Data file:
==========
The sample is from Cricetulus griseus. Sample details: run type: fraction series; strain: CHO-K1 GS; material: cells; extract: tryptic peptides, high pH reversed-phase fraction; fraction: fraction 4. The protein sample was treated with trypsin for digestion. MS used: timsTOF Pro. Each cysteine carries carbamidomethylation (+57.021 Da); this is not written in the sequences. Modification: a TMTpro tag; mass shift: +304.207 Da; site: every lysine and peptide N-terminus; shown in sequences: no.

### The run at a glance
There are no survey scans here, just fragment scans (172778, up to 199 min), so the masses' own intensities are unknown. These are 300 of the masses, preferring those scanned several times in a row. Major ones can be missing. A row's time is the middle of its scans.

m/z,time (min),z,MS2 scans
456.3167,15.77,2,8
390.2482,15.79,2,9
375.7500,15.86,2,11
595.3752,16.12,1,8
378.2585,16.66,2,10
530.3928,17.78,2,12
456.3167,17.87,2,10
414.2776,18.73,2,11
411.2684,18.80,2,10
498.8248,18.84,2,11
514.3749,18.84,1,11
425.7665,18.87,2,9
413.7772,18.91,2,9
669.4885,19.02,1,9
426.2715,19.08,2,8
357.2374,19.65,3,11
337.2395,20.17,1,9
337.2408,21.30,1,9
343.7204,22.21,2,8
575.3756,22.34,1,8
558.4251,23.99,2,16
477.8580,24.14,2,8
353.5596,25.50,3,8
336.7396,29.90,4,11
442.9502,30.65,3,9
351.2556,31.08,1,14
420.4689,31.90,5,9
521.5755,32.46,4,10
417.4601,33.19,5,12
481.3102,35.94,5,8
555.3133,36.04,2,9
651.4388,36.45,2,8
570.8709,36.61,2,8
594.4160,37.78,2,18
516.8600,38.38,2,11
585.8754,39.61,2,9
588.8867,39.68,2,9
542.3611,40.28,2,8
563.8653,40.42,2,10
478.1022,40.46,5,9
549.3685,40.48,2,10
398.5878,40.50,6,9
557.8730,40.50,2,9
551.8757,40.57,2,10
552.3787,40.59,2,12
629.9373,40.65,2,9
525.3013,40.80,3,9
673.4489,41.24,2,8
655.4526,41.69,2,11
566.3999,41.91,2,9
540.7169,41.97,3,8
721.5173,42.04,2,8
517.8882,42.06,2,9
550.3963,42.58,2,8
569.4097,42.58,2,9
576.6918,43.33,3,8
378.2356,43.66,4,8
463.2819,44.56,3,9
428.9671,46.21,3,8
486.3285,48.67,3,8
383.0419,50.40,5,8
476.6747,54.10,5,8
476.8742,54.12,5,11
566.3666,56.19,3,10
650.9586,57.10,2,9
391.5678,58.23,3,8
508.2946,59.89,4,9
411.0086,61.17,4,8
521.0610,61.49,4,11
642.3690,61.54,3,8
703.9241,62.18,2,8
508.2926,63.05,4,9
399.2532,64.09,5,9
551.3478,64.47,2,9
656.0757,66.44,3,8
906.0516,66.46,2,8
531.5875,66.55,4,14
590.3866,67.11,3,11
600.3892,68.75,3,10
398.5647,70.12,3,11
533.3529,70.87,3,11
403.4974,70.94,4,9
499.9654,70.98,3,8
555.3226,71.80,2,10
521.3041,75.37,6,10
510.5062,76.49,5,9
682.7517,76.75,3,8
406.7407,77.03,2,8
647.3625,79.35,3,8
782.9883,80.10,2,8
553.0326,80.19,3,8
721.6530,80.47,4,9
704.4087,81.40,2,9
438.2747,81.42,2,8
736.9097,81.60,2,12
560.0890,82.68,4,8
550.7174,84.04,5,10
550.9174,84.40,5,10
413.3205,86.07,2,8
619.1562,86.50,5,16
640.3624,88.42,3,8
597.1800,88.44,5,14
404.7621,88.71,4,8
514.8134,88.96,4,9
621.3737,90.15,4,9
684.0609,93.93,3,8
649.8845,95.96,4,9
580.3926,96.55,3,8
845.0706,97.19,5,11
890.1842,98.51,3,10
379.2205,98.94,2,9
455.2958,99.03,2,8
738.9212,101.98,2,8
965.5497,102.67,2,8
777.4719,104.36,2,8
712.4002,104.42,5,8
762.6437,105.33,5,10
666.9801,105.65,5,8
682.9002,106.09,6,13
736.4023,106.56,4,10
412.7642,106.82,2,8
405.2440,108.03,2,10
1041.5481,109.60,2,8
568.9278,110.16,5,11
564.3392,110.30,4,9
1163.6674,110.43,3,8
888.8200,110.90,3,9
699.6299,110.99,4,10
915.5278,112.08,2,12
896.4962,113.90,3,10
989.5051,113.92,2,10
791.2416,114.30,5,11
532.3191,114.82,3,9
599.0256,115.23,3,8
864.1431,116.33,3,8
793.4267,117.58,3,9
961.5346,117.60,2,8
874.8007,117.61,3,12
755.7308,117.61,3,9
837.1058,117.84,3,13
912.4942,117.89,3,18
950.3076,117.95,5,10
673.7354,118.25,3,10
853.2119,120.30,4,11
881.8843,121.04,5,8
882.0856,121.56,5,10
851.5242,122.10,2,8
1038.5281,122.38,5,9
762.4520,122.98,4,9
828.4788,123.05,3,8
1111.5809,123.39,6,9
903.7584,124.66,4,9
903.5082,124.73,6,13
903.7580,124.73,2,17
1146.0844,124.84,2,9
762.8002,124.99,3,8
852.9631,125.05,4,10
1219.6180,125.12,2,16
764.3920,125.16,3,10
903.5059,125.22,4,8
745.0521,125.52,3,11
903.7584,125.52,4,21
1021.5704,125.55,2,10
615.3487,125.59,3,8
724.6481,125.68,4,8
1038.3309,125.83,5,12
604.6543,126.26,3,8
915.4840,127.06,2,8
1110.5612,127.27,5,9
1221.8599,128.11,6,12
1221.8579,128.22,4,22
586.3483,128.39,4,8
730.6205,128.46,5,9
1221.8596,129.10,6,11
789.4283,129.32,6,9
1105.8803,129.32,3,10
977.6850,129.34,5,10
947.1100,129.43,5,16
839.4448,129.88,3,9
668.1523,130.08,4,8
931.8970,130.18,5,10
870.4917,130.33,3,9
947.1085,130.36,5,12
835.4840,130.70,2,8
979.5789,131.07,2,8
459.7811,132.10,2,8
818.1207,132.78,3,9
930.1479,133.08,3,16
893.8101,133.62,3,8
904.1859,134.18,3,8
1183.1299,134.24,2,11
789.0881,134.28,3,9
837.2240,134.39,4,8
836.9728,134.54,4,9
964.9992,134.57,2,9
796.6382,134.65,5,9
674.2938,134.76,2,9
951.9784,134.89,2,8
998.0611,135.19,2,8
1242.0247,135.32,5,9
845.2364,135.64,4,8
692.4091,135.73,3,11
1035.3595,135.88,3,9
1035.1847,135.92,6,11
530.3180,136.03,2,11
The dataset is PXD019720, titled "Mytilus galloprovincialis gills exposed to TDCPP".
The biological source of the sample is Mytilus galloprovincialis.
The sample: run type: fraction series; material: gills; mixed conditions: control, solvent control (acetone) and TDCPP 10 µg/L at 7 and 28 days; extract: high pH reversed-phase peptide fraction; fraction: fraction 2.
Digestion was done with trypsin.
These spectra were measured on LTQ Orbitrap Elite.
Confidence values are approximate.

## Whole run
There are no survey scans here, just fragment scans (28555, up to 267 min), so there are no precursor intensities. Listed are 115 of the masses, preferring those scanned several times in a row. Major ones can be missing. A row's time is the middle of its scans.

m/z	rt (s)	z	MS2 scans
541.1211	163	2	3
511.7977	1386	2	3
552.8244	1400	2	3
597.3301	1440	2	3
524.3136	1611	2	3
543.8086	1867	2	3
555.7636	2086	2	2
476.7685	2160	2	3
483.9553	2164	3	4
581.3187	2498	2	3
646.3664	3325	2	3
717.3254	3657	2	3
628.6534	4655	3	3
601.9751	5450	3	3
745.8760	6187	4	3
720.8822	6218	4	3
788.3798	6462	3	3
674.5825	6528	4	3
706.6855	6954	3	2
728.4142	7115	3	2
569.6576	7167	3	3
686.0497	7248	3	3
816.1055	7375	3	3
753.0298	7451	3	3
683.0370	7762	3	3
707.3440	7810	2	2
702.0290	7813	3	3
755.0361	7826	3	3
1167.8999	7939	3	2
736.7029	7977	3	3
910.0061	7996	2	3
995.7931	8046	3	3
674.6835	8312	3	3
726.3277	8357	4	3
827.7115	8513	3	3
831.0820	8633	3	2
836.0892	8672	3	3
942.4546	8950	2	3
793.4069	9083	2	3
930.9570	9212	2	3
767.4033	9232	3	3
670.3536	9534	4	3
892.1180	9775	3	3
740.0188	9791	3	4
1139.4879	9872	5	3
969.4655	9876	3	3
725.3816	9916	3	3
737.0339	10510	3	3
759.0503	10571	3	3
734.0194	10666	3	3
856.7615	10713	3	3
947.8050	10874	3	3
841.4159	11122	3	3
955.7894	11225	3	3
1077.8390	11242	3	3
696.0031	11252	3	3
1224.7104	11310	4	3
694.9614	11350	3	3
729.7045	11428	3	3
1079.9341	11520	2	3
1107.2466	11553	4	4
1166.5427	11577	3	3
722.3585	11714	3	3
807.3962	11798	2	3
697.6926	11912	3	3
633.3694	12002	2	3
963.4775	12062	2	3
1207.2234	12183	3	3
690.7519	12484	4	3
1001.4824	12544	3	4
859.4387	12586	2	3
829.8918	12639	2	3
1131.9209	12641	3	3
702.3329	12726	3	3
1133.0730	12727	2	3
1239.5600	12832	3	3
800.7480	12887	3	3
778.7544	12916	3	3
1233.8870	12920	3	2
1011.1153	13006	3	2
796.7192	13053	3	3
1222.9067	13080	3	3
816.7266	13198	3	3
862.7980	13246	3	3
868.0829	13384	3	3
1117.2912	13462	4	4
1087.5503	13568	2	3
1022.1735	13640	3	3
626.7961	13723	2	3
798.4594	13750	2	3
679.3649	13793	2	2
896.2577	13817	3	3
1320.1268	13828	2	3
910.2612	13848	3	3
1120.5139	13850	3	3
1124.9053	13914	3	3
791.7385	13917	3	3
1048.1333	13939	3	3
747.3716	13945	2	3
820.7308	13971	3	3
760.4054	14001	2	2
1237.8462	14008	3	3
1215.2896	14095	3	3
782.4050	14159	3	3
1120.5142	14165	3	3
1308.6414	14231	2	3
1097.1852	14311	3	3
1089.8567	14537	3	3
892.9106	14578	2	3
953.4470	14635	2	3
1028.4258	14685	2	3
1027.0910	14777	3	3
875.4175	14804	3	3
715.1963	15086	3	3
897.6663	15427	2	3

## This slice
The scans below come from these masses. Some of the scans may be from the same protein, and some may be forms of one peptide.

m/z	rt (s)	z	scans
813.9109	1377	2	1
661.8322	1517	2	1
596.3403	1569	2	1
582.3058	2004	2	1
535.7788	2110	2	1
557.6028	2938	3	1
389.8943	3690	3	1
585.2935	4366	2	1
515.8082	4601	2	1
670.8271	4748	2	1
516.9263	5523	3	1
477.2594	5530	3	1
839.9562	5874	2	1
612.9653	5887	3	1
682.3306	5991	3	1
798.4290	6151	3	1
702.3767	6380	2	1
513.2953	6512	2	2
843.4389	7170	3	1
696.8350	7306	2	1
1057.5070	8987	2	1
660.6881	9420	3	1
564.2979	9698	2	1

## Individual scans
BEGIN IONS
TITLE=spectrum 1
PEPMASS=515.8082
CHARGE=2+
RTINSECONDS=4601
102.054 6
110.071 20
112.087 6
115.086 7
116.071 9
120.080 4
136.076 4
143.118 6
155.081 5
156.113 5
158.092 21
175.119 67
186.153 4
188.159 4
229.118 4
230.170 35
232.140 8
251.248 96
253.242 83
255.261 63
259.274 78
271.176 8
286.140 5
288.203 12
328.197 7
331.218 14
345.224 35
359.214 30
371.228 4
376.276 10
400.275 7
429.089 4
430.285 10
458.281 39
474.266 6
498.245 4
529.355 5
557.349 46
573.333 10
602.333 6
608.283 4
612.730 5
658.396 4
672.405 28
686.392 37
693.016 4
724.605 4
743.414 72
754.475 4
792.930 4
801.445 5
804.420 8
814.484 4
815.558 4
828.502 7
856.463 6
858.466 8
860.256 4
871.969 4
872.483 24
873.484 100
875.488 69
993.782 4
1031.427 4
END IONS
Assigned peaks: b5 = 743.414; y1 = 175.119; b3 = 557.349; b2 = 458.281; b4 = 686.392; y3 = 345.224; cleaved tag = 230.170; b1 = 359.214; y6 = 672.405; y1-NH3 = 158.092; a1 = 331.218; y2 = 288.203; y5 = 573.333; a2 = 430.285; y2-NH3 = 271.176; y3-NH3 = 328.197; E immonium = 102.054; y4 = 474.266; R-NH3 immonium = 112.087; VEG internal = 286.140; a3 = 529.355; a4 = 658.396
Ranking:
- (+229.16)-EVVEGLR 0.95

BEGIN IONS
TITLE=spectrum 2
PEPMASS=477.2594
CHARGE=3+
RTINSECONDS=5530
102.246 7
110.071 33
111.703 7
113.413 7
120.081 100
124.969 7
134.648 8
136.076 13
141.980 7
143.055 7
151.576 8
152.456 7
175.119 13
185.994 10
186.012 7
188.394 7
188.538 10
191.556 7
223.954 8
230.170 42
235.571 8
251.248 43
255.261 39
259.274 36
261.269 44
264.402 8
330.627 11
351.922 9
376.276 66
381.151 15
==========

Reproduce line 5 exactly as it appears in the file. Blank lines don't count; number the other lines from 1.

456.3167,15.77,2,8